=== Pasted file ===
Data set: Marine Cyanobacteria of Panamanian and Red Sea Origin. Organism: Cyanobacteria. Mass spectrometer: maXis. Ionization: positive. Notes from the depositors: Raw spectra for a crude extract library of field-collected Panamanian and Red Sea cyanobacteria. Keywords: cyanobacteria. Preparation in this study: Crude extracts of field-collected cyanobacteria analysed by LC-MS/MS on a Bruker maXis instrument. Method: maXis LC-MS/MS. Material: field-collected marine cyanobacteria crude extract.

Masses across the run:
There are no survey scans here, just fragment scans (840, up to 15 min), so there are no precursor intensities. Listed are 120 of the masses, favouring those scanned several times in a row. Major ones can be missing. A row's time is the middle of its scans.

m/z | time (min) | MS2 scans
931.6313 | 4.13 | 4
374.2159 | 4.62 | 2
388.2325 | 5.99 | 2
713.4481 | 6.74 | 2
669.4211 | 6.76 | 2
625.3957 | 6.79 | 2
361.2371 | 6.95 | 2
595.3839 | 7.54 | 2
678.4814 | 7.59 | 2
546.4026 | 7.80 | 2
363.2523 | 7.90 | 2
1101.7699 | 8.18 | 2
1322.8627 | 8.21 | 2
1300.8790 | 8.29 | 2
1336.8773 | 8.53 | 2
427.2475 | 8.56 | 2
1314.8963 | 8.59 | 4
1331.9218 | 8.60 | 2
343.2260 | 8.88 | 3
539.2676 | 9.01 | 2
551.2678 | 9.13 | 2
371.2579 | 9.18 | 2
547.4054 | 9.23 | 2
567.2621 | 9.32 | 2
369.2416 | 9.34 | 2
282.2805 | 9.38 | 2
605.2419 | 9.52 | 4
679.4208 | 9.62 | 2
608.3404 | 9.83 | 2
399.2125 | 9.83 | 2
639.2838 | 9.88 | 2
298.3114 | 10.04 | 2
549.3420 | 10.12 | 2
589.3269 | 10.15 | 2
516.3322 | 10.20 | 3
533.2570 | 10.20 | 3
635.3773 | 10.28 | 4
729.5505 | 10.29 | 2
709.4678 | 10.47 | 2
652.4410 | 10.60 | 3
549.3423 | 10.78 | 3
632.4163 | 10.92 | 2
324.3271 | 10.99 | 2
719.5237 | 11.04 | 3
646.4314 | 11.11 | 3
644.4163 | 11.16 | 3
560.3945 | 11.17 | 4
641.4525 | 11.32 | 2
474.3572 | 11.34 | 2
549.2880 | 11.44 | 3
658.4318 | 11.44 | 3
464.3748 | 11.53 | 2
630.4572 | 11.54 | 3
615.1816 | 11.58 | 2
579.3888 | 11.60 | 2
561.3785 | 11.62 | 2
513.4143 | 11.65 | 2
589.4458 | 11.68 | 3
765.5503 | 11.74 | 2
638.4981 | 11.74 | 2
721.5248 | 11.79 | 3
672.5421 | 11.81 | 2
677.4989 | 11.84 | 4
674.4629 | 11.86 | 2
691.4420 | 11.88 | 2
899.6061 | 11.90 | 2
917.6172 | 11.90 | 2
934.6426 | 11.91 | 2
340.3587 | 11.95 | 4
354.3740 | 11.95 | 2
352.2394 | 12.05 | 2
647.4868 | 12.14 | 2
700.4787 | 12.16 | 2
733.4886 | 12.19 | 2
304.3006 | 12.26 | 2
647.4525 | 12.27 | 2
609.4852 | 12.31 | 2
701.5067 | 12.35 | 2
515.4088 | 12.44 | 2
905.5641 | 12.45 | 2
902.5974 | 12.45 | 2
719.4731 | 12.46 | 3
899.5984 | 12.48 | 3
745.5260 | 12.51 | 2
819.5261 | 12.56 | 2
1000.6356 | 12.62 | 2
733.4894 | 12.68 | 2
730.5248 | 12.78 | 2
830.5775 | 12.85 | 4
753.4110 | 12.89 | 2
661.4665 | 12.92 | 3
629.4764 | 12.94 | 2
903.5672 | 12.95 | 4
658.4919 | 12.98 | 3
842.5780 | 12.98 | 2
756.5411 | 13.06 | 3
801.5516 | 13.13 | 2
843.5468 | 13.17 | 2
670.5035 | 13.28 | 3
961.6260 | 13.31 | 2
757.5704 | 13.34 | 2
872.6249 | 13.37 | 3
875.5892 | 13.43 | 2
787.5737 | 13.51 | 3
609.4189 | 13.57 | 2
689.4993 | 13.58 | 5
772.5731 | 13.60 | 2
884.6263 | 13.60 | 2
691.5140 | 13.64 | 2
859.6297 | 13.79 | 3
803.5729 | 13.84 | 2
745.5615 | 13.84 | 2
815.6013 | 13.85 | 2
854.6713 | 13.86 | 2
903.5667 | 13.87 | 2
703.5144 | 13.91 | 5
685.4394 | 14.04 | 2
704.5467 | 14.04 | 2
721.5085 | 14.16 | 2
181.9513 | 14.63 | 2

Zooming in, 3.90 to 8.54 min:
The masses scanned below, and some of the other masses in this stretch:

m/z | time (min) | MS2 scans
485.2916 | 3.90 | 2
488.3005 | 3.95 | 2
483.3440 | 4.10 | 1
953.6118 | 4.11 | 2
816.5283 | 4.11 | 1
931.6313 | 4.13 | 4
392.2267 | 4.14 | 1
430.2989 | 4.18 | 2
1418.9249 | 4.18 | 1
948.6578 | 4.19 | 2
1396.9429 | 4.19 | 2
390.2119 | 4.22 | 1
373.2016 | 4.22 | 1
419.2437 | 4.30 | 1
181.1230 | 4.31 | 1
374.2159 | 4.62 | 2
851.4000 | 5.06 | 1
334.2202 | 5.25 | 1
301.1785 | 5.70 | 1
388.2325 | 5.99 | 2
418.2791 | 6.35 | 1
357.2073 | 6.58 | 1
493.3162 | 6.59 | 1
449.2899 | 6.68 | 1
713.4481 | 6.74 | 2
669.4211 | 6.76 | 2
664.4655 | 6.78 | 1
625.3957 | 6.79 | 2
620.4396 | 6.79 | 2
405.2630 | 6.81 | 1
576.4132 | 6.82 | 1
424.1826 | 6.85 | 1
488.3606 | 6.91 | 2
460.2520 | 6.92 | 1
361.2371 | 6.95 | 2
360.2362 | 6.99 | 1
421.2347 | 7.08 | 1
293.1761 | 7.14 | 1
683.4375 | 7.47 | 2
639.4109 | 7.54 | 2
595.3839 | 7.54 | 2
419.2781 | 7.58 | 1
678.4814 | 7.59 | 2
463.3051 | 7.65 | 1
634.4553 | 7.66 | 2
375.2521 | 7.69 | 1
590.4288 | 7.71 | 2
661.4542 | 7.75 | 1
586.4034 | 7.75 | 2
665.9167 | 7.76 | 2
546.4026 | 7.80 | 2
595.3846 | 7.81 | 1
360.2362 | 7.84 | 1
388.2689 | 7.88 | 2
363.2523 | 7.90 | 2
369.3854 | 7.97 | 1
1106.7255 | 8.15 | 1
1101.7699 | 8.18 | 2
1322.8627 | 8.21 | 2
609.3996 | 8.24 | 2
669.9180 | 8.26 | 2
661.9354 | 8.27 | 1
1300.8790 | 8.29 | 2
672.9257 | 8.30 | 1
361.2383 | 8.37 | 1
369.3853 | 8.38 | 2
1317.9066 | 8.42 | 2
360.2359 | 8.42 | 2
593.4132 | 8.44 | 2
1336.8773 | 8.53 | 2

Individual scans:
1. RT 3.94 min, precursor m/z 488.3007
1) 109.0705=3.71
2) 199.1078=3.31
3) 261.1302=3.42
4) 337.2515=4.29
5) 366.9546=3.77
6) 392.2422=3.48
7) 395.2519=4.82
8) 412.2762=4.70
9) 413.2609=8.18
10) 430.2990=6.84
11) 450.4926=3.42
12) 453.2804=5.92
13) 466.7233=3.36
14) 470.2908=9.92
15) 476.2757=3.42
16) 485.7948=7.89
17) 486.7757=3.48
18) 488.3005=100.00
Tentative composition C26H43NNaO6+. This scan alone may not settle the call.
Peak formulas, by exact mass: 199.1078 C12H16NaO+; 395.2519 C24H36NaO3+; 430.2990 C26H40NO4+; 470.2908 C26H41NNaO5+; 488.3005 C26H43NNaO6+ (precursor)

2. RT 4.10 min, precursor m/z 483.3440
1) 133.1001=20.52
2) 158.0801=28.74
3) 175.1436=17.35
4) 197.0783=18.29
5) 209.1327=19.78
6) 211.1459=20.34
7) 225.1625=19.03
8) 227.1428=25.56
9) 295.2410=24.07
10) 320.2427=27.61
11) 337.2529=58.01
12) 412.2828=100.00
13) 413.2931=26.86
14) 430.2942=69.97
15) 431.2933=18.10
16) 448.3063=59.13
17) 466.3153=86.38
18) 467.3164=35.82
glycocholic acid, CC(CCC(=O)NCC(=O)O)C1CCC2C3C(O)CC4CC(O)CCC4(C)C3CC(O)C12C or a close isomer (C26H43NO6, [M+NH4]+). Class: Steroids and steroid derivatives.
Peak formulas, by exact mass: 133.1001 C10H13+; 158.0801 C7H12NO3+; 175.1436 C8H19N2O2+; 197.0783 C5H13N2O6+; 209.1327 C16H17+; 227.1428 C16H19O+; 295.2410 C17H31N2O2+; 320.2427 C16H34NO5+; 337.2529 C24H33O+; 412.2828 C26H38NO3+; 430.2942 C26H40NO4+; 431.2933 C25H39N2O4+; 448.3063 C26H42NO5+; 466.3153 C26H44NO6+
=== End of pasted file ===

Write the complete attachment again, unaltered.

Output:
Data set: Marine Cyanobacteria of Panamanian and Red Sea Origin. Organism: Cyanobacteria. Mass spectrometer: maXis. Ionization: positive. Notes from the depositors: Raw spectra for a crude extract library of field-collected Panamanian and Red Sea cyanobacteria. Keywords: cyanobacteria. Preparation in this study: Crude extracts of field-collected cyanobacteria analysed by LC-MS/MS on a Bruker maXis instrument. Method: maXis LC-MS/MS. Material: field-collected marine cyanobacteria crude extract.

Masses across the run:
There are no survey scans here, just fragment scans (840, up to 15 min), so there are no precursor intensities. Listed are 120 of the masses, favouring those scanned several times in a row. Major ones can be missing. A row's time is the middle of its scans.

m/z | time (min) | MS2 scans
931.6313 | 4.13 | 4
374.2159 | 4.62 | 2
388.2325 | 5.99 | 2
713.4481 | 6.74 | 2
669.4211 | 6.76 | 2
625.3957 | 6.79 | 2
361.2371 | 6.95 | 2
595.3839 | 7.54 | 2
678.4814 | 7.59 | 2
546.4026 | 7.80 | 2
363.2523 | 7.90 | 2
1101.7699 | 8.18 | 2
1322.8627 | 8.21 | 2
1300.8790 | 8.29 | 2
1336.8773 | 8.53 | 2
427.2475 | 8.56 | 2
1314.8963 | 8.59 | 4
1331.9218 | 8.60 | 2
343.2260 | 8.88 | 3
539.2676 | 9.01 | 2
551.2678 | 9.13 | 2
371.2579 | 9.18 | 2
547.4054 | 9.23 | 2
567.2621 | 9.32 | 2
369.2416 | 9.34 | 2
282.2805 | 9.38 | 2
605.2419 | 9.52 | 4
679.4208 | 9.62 | 2
608.3404 | 9.83 | 2
399.2125 | 9.83 | 2
639.2838 | 9.88 | 2
298.3114 | 10.04 | 2
549.3420 | 10.12 | 2
589.3269 | 10.15 | 2
516.3322 | 10.20 | 3
533.2570 | 10.20 | 3
635.3773 | 10.28 | 4
729.5505 | 10.29 | 2
709.4678 | 10.47 | 2
652.4410 | 10.60 | 3
549.3423 | 10.78 | 3
632.4163 | 10.92 | 2
324.3271 | 10.99 | 2
719.5237 | 11.04 | 3
646.4314 | 11.11 | 3
644.4163 | 11.16 | 3
560.3945 | 11.17 | 4
641.4525 | 11.32 | 2
474.3572 | 11.34 | 2
549.2880 | 11.44 | 3
658.4318 | 11.44 | 3
464.3748 | 11.53 | 2
630.4572 | 11.54 | 3
615.1816 | 11.58 | 2
579.3888 | 11.60 | 2
561.3785 | 11.62 | 2
513.4143 | 11.65 | 2
589.4458 | 11.68 | 3
765.5503 | 11.74 | 2
638.4981 | 11.74 | 2
721.5248 | 11.79 | 3
672.5421 | 11.81 | 2
677.4989 | 11.84 | 4
674.4629 | 11.86 | 2
691.4420 | 11.88 | 2
899.6061 | 11.90 | 2
917.6172 | 11.90 | 2
934.6426 | 11.91 | 2
340.3587 | 11.95 | 4
354.3740 | 11.95 | 2
352.2394 | 12.05 | 2
647.4868 | 12.14 | 2
700.4787 | 12.16 | 2
733.4886 | 12.19 | 2
304.3006 | 12.26 | 2
647.4525 | 12.27 | 2
609.4852 | 12.31 | 2
701.5067 | 12.35 | 2
515.4088 | 12.44 | 2
905.5641 | 12.45 | 2
902.5974 | 12.45 | 2
719.4731 | 12.46 | 3
899.5984 | 12.48 | 3
745.5260 | 12.51 | 2
819.5261 | 12.56 | 2
1000.6356 | 12.62 | 2
733.4894 | 12.68 | 2
730.5248 | 12.78 | 2
830.5775 | 12.85 | 4
753.4110 | 12.89 | 2
661.4665 | 12.92 | 3
629.4764 | 12.94 | 2
903.5672 | 12.95 | 4
658.4919 | 12.98 | 3
842.5780 | 12.98 | 2
756.5411 | 13.06 | 3
801.5516 | 13.13 | 2
843.5468 | 13.17 | 2
670.5035 | 13.28 | 3
961.6260 | 13.31 | 2
757.5704 | 13.34 | 2
872.6249 | 13.37 | 3
875.5892 | 13.43 | 2
787.5737 | 13.51 | 3
609.4189 | 13.57 | 2
689.4993 | 13.58 | 5
772.5731 | 13.60 | 2
884.6263 | 13.60 | 2
691.5140 | 13.64 | 2
859.6297 | 13.79 | 3
803.5729 | 13.84 | 2
745.5615 | 13.84 | 2
815.6013 | 13.85 | 2
854.6713 | 13.86 | 2
903.5667 | 13.87 | 2
703.5144 | 13.91 | 5
685.4394 | 14.04 | 2
704.5467 | 14.04 | 2
721.5085 | 14.16 | 2
181.9513 | 14.63 | 2

Zooming in, 3.90 to 8.54 min:
The masses scanned below, and some of the other masses in this stretch:

m/z | time (min) | MS2 scans
485.2916 | 3.90 | 2
488.3005 | 3.95 | 2
483.3440 | 4.10 | 1
953.6118 | 4.11 | 2
816.5283 | 4.11 | 1
931.6313 | 4.13 | 4
392.2267 | 4.14 | 1
430.2989 | 4.18 | 2
1418.9249 | 4.18 | 1
948.6578 | 4.19 | 2
1396.9429 | 4.19 | 2
390.2119 | 4.22 | 1
373.2016 | 4.22 | 1
419.2437 | 4.30 | 1
181.1230 | 4.31 | 1
374.2159 | 4.62 | 2
851.4000 | 5.06 | 1
334.2202 | 5.25 | 1
301.1785 | 5.70 | 1
388.2325 | 5.99 | 2
418.2791 | 6.35 | 1
357.2073 | 6.58 | 1
493.3162 | 6.59 | 1
449.2899 | 6.68 | 1
713.4481 | 6.74 | 2
669.4211 | 6.76 | 2
664.4655 | 6.78 | 1
625.3957 | 6.79 | 2
620.4396 | 6.79 | 2
405.2630 | 6.81 | 1
576.4132 | 6.82 | 1
424.1826 | 6.85 | 1
488.3606 | 6.91 | 2
460.2520 | 6.92 | 1
361.2371 | 6.95 | 2
360.2362 | 6.99 | 1
421.2347 | 7.08 | 1
293.1761 | 7.14 | 1
683.4375 | 7.47 | 2
639.4109 | 7.54 | 2
595.3839 | 7.54 | 2
419.2781 | 7.58 | 1
678.4814 | 7.59 | 2
463.3051 | 7.65 | 1
634.4553 | 7.66 | 2
375.2521 | 7.69 | 1
590.4288 | 7.71 | 2
661.4542 | 7.75 | 1
586.4034 | 7.75 | 2
665.9167 | 7.76 | 2
546.4026 | 7.80 | 2
595.3846 | 7.81 | 1
360.2362 | 7.84 | 1
388.2689 | 7.88 | 2
363.2523 | 7.90 | 2
369.3854 | 7.97 | 1
1106.7255 | 8.15 | 1
1101.7699 | 8.18 | 2
1322.8627 | 8.21 | 2
609.3996 | 8.24 | 2
669.9180 | 8.26 | 2
661.9354 | 8.27 | 1
1300.8790 | 8.29 | 2
672.9257 | 8.30 | 1
361.2383 | 8.37 | 1
369.3853 | 8.38 | 2
1317.9066 | 8.42 | 2
360.2359 | 8.42 | 2
593.4132 | 8.44 | 2
1336.8773 | 8.53 | 2

Individual scans:
1. RT 3.94 min, precursor m/z 488.3007
1) 109.0705=3.71
2) 199.1078=3.31
3) 261.1302=3.42
4) 337.2515=4.29
5) 366.9546=3.77
6) 392.2422=3.48
7) 395.2519=4.82
8) 412.2762=4.70
9) 413.2609=8.18
10) 430.2990=6.84
11) 450.4926=3.42
12) 453.2804=5.92
13) 466.7233=3.36
14) 470.2908=9.92
15) 476.2757=3.42
16) 485.7948=7.89
17) 486.7757=3.48
18) 488.3005=100.00
Tentative composition C26H43NNaO6+. This scan alone may not settle the call.
Peak formulas, by exact mass: 199.1078 C12H16NaO+; 395.2519 C24H36NaO3+; 430.2990 C26H40NO4+; 470.2908 C26H41NNaO5+; 488.3005 C26H43NNaO6+ (precursor)

2. RT 4.10 min, precursor m/z 483.3440
1) 133.1001=20.52
2) 158.0801=28.74
3) 175.1436=17.35
4) 197.0783=18.29
5) 209.1327=19.78
6) 211.1459=20.34
7) 225.1625=19.03
8) 227.1428=25.56
9) 295.2410=24.07
10) 320.2427=27.61
11) 337.2529=58.01
12) 412.2828=100.00
13) 413.2931=26.86
14) 430.2942=69.97
15) 431.2933=18.10
16) 448.3063=59.13
17) 466.3153=86.38
18) 467.3164=35.82
glycocholic acid, CC(CCC(=O)NCC(=O)O)C1CCC2C3C(O)CC4CC(O)CCC4(C)C3CC(O)C12C or a close isomer (C26H43NO6, [M+NH4]+). Class: Steroids and steroid derivatives.
Peak formulas, by exact mass: 133.1001 C10H13+; 158.0801 C7H12NO3+; 175.1436 C8H19N2O2+; 197.0783 C5H13N2O6+; 209.1327 C16H17+; 227.1428 C16H19O+; 295.2410 C17H31N2O2+; 320.2427 C16H34NO5+; 337.2529 C24H33O+; 412.2828 C26H38NO3+; 430.2942 C26H40NO4+; 431.2933 C25H39N2O4+; 448.3063 C26H42NO5+; 466.3153 C26H44NO6+